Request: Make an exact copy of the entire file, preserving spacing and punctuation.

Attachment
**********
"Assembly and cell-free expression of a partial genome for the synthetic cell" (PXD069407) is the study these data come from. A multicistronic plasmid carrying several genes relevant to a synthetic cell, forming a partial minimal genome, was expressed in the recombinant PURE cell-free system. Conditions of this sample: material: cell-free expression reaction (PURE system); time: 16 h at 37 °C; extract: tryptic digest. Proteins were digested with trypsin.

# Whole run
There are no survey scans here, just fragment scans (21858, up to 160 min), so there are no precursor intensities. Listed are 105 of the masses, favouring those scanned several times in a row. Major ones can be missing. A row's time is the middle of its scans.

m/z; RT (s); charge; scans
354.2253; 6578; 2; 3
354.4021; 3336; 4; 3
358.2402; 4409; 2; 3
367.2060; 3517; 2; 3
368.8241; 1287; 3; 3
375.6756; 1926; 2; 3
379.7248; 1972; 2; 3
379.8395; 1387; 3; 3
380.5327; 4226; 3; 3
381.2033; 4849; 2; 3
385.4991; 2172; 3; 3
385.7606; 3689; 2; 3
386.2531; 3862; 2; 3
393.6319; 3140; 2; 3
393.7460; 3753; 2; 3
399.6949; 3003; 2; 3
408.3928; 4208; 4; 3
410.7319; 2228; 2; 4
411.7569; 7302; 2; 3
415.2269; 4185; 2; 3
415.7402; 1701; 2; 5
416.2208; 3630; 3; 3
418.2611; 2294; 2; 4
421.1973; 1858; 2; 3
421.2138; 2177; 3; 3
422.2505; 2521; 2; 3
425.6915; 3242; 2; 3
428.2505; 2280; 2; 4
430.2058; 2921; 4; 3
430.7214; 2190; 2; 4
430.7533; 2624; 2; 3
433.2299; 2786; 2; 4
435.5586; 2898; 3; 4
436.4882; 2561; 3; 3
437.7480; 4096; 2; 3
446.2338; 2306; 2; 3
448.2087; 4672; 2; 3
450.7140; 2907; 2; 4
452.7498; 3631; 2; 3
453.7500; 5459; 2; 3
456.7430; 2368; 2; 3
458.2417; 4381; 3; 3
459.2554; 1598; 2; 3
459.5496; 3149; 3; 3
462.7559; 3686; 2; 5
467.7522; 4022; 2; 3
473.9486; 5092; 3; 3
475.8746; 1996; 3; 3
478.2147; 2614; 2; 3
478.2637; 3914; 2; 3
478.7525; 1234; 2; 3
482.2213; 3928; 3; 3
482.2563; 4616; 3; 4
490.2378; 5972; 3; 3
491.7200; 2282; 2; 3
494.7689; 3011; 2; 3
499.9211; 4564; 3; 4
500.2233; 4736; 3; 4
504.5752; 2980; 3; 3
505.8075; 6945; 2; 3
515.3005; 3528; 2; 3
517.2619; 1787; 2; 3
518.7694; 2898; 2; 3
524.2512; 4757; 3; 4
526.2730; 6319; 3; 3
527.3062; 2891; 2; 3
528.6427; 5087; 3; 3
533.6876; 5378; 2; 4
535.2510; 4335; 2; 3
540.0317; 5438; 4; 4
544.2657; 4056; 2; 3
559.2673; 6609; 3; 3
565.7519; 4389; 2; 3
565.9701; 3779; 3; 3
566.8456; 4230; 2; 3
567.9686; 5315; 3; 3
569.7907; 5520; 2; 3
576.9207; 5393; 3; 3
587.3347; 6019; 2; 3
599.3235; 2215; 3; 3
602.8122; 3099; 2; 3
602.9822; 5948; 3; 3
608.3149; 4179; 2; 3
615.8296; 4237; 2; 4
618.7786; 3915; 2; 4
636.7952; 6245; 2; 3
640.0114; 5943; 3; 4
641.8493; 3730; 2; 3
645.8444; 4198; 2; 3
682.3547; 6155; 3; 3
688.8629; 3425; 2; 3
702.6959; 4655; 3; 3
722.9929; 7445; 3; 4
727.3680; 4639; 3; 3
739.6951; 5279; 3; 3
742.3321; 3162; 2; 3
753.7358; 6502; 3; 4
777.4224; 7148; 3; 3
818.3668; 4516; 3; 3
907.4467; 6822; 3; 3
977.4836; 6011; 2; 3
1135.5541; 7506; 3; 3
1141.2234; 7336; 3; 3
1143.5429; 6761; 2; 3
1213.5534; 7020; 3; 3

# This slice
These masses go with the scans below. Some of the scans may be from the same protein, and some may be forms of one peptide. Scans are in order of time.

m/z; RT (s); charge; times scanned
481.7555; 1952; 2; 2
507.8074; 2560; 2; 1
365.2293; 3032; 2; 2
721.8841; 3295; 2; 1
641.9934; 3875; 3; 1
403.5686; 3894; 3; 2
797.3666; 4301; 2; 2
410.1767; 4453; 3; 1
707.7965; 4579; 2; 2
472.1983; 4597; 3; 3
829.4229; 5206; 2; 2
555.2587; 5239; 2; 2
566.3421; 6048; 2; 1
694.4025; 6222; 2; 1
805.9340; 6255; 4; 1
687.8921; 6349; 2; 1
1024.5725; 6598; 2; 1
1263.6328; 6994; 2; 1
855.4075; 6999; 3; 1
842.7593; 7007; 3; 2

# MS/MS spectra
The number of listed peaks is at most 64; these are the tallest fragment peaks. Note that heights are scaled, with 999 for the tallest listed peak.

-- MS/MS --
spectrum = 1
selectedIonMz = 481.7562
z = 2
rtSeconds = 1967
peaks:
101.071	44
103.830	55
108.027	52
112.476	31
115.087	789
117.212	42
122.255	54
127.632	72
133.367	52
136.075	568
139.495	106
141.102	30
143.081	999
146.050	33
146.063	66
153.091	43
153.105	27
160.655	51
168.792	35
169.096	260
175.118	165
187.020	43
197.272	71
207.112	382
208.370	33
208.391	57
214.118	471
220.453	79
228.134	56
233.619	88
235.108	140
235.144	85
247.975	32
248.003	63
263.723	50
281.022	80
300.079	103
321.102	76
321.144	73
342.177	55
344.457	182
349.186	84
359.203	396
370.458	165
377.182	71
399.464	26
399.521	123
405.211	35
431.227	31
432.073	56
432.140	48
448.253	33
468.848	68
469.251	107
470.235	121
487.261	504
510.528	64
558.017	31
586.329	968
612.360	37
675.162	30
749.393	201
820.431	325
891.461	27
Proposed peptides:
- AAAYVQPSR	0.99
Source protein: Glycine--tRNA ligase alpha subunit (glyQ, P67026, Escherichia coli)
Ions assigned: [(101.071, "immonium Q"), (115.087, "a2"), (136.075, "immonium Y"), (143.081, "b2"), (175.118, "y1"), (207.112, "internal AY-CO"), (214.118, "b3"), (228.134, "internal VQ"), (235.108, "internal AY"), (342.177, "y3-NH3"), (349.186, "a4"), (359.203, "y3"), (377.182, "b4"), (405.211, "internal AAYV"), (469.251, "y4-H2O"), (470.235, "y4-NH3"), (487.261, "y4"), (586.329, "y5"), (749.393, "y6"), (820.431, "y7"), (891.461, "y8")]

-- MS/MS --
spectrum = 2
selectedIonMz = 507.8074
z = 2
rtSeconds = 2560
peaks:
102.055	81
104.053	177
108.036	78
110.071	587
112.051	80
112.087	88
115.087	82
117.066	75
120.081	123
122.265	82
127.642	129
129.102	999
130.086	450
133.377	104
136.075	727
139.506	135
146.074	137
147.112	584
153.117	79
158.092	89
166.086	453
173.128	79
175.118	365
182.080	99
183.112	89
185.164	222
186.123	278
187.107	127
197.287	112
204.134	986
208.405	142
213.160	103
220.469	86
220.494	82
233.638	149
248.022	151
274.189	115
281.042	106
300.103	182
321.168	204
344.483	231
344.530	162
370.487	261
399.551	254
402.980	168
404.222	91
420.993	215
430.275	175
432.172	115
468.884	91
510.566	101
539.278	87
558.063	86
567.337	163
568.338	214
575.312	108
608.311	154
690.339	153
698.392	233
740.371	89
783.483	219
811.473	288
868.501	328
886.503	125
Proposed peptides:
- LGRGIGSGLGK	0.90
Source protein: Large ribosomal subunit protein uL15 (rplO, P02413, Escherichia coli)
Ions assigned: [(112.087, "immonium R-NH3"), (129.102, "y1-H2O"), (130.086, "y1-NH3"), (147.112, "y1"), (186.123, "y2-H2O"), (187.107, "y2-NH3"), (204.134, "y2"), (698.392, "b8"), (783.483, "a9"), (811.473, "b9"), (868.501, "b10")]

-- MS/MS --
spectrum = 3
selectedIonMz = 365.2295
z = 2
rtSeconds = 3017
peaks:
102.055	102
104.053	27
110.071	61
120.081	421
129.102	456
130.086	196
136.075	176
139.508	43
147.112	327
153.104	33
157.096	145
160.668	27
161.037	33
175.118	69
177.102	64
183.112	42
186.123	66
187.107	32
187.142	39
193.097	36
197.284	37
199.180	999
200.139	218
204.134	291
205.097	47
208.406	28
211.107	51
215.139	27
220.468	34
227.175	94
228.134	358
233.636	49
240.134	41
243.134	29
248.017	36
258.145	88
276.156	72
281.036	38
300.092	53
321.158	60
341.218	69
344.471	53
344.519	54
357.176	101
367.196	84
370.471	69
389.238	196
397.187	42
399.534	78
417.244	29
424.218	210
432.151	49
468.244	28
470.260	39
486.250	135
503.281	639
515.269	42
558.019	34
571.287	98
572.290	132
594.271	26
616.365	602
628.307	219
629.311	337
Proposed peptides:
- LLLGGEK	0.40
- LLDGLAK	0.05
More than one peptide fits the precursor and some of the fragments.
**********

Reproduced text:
"Assembly and cell-free expression of a partial genome for the synthetic cell" (PXD069407) is the study these data come from. A multicistronic plasmid carrying several genes relevant to a synthetic cell, forming a partial minimal genome, was expressed in the recombinant PURE cell-free system. Conditions of this sample: material: cell-free expression reaction (PURE system); time: 16 h at 37 °C; extract: tryptic digest. Proteins were digested with trypsin.

# Whole run
There are no survey scans here, just fragment scans (21858, up to 160 min), so there are no precursor intensities. Listed are 105 of the masses, favouring those scanned several times in a row. Major ones can be missing. A row's time is the middle of its scans.

m/z; RT (s); charge; scans
354.2253; 6578; 2; 3
354.4021; 3336; 4; 3
358.2402; 4409; 2; 3
367.2060; 3517; 2; 3
368.8241; 1287; 3; 3
375.6756; 1926; 2; 3
379.7248; 1972; 2; 3
379.8395; 1387; 3; 3
380.5327; 4226; 3; 3
381.2033; 4849; 2; 3
385.4991; 2172; 3; 3
385.7606; 3689; 2; 3
386.2531; 3862; 2; 3
393.6319; 3140; 2; 3
393.7460; 3753; 2; 3
399.6949; 3003; 2; 3
408.3928; 4208; 4; 3
410.7319; 2228; 2; 4
411.7569; 7302; 2; 3
415.2269; 4185; 2; 3
415.7402; 1701; 2; 5
416.2208; 3630; 3; 3
418.2611; 2294; 2; 4
421.1973; 1858; 2; 3
421.2138; 2177; 3; 3
422.2505; 2521; 2; 3
425.6915; 3242; 2; 3
428.2505; 2280; 2; 4
430.2058; 2921; 4; 3
430.7214; 2190; 2; 4
430.7533; 2624; 2; 3
433.2299; 2786; 2; 4
435.5586; 2898; 3; 4
436.4882; 2561; 3; 3
437.7480; 4096; 2; 3
446.2338; 2306; 2; 3
448.2087; 4672; 2; 3
450.7140; 2907; 2; 4
452.7498; 3631; 2; 3
453.7500; 5459; 2; 3
456.7430; 2368; 2; 3
458.2417; 4381; 3; 3
459.2554; 1598; 2; 3
459.5496; 3149; 3; 3
462.7559; 3686; 2; 5
467.7522; 4022; 2; 3
473.9486; 5092; 3; 3
475.8746; 1996; 3; 3
478.2147; 2614; 2; 3
478.2637; 3914; 2; 3
478.7525; 1234; 2; 3
482.2213; 3928; 3; 3
482.2563; 4616; 3; 4
490.2378; 5972; 3; 3
491.7200; 2282; 2; 3
494.7689; 3011; 2; 3
499.9211; 4564; 3; 4
500.2233; 4736; 3; 4
504.5752; 2980; 3; 3
505.8075; 6945; 2; 3
515.3005; 3528; 2; 3
517.2619; 1787; 2; 3
518.7694; 2898; 2; 3
524.2512; 4757; 3; 4
526.2730; 6319; 3; 3
527.3062; 2891; 2; 3
528.6427; 5087; 3; 3
533.6876; 5378; 2; 4
535.2510; 4335; 2; 3
540.0317; 5438; 4; 4
544.2657; 4056; 2; 3
559.2673; 6609; 3; 3
565.7519; 4389; 2; 3
565.9701; 3779; 3; 3
566.8456; 4230; 2; 3
567.9686; 5315; 3; 3
569.7907; 5520; 2; 3
576.9207; 5393; 3; 3
587.3347; 6019; 2; 3
599.3235; 2215; 3; 3
602.8122; 3099; 2; 3
602.9822; 5948; 3; 3
608.3149; 4179; 2; 3
615.8296; 4237; 2; 4
618.7786; 3915; 2; 4
636.7952; 6245; 2; 3
640.0114; 5943; 3; 4
641.8493; 3730; 2; 3
645.8444; 4198; 2; 3
682.3547; 6155; 3; 3
688.8629; 3425; 2; 3
702.6959; 4655; 3; 3
722.9929; 7445; 3; 4
727.3680; 4639; 3; 3
739.6951; 5279; 3; 3
742.3321; 3162; 2; 3
753.7358; 6502; 3; 4
777.4224; 7148; 3; 3
818.3668; 4516; 3; 3
907.4467; 6822; 3; 3
977.4836; 6011; 2; 3
1135.5541; 7506; 3; 3
1141.2234; 7336; 3; 3
1143.5429; 6761; 2; 3
1213.5534; 7020; 3; 3

# This slice
These masses go with the scans below. Some of the scans may be from the same protein, and some may be forms of one peptide. Scans are in order of time.

m/z; RT (s); charge; times scanned
481.7555; 1952; 2; 2
507.8074; 2560; 2; 1
365.2293; 3032; 2; 2
721.8841; 3295; 2; 1
641.9934; 3875; 3; 1
403.5686; 3894; 3; 2
797.3666; 4301; 2; 2
410.1767; 4453; 3; 1
707.7965; 4579; 2; 2
472.1983; 4597; 3; 3
829.4229; 5206; 2; 2
555.2587; 5239; 2; 2
566.3421; 6048; 2; 1
694.4025; 6222; 2; 1
805.9340; 6255; 4; 1
687.8921; 6349; 2; 1
1024.5725; 6598; 2; 1
1263.6328; 6994; 2; 1
855.4075; 6999; 3; 1
842.7593; 7007; 3; 2

# MS/MS spectra
The number of listed peaks is at most 64; these are the tallest fragment peaks. Note that heights are scaled, with 999 for the tallest listed peak.

-- MS/MS --
spectrum = 1
selectedIonMz = 481.7562
z = 2
rtSeconds = 1967
peaks:
101.071	44
103.830	55
108.027	52
112.476	31
115.087	789
117.212	42
122.255	54
127.632	72
133.367	52
136.075	568
139.495	106
141.102	30
143.081	999
146.050	33
146.063	66
153.091	43
153.105	27
160.655	51
168.792	35
169.096	260
175.118	165
187.020	43
197.272	71
207.112	382
208.370	33
208.391	57
214.118	471
220.453	79
228.134	56
233.619	88
235.108	140
235.144	85
247.975	32
248.003	63
263.723	50
281.022	80
300.079	103
321.102	76
321.144	73
342.177	55
344.457	182
349.186	84
359.203	396
370.458	165
377.182	71
399.464	26
399.521	123
405.211	35
431.227	31
432.073	56
432.140	48
448.253	33
468.848	68
469.251	107
470.235	121
487.261	504
510.528	64
558.017	31
586.329	968
612.360	37
675.162	30
749.393	201
820.431	325
891.461	27
Proposed peptides:
- AAAYVQPSR	0.99
Source protein: Glycine--tRNA ligase alpha subunit (glyQ, P67026, Escherichia coli)
Ions assigned: [(101.071, "immonium Q"), (115.087, "a2"), (136.075, "immonium Y"), (143.081, "b2"), (175.118, "y1"), (207.112, "internal AY-CO"), (214.118, "b3"), (228.134, "internal VQ"), (235.108, "internal AY"), (342.177, "y3-NH3"), (349.186, "a4"), (359.203, "y3"), (377.182, "b4"), (405.211, "internal AAYV"), (469.251, "y4-H2O"), (470.235, "y4-NH3"), (487.261, "y4"), (586.329, "y5"), (749.393, "y6"), (820.431, "y7"), (891.461, "y8")]

-- MS/MS --
spectrum = 2
selectedIonMz = 507.8074
z = 2
rtSeconds = 2560
peaks:
102.055	81
104.053	177
108.036	78
110.071	587
112.051	80
112.087	88
115.087	82
117.066	75
120.081	123
122.265	82
127.642	129
129.102	999
130.086	450
133.377	104
136.075	727
139.506	135
146.074	137
147.112	584
153.117	79
158.092	89
166.086	453
173.128	79
175.118	365
182.080	99
183.112	89
185.164	222
186.123	278
187.107	127
197.287	112
204.134	986
208.405	142
213.160	103
220.469	86
220.494	82
233.638	149
248.022	151
274.189	115
281.042	106
300.103	182
321.168	204
344.483	231
344.530	162
370.487	261
399.551	254
402.980	168
404.222	91
420.993	215
430.275	175
432.172	115
468.884	91
510.566	101
539.278	87
558.063	86
567.337	163
568.338	214
575.312	108
608.311	154
690.339	153
698.392	233
740.371	89
783.483	219
811.473	288
868.501	328
886.503	125
Proposed peptides:
- LGRGIGSGLGK	0.90
Source protein: Large ribosomal subunit protein uL15 (rplO, P02413, Escherichia coli)
Ions assigned: [(112.087, "immonium R-NH3"), (129.102, "y1-H2O"), (130.086, "y1-NH3"), (147.112, "y1"), (186.123, "y2-H2O"), (187.107, "y2-NH3"), (204.134, "y2"), (698.392, "b8"), (783.483, "a9"), (811.473, "b9"), (868.501, "b10")]

-- MS/MS --
spectrum = 3
selectedIonMz = 365.2295
z = 2
rtSeconds = 3017
peaks:
102.055	102
104.053	27
110.071	61
120.081	421
129.102	456
130.086	196
136.075	176
139.508	43
147.112	327
153.104	33
157.096	145
160.668	27
161.037	33
175.118	69
177.102	64
183.112	42
186.123	66
187.107	32
187.142	39
193.097	36
197.284	37
199.180	999
200.139	218
204.134	291
205.097	47
208.406	28
211.107	51
215.139	27
220.468	34
227.175	94
228.134	358
233.636	49
240.134	41
243.134	29
248.017	36
258.145	88
276.156	72
281.036	38
300.092	53
321.158	60
341.218	69
344.471	53
344.519	54
357.176	101
367.196	84
370.471	69
389.238	196
397.187	42
399.534	78
417.244	29
424.218	210
432.151	49
468.244	28
470.260	39
486.250	135
503.281	639
515.269	42
558.019	34
571.287	98
572.290	132
594.271	26
616.365	602
628.307	219
629.311	337
Proposed peptides:
- LLLGGEK	0.40
- LLDGLAK	0.05
More than one peptide fits the precursor and some of the fragments.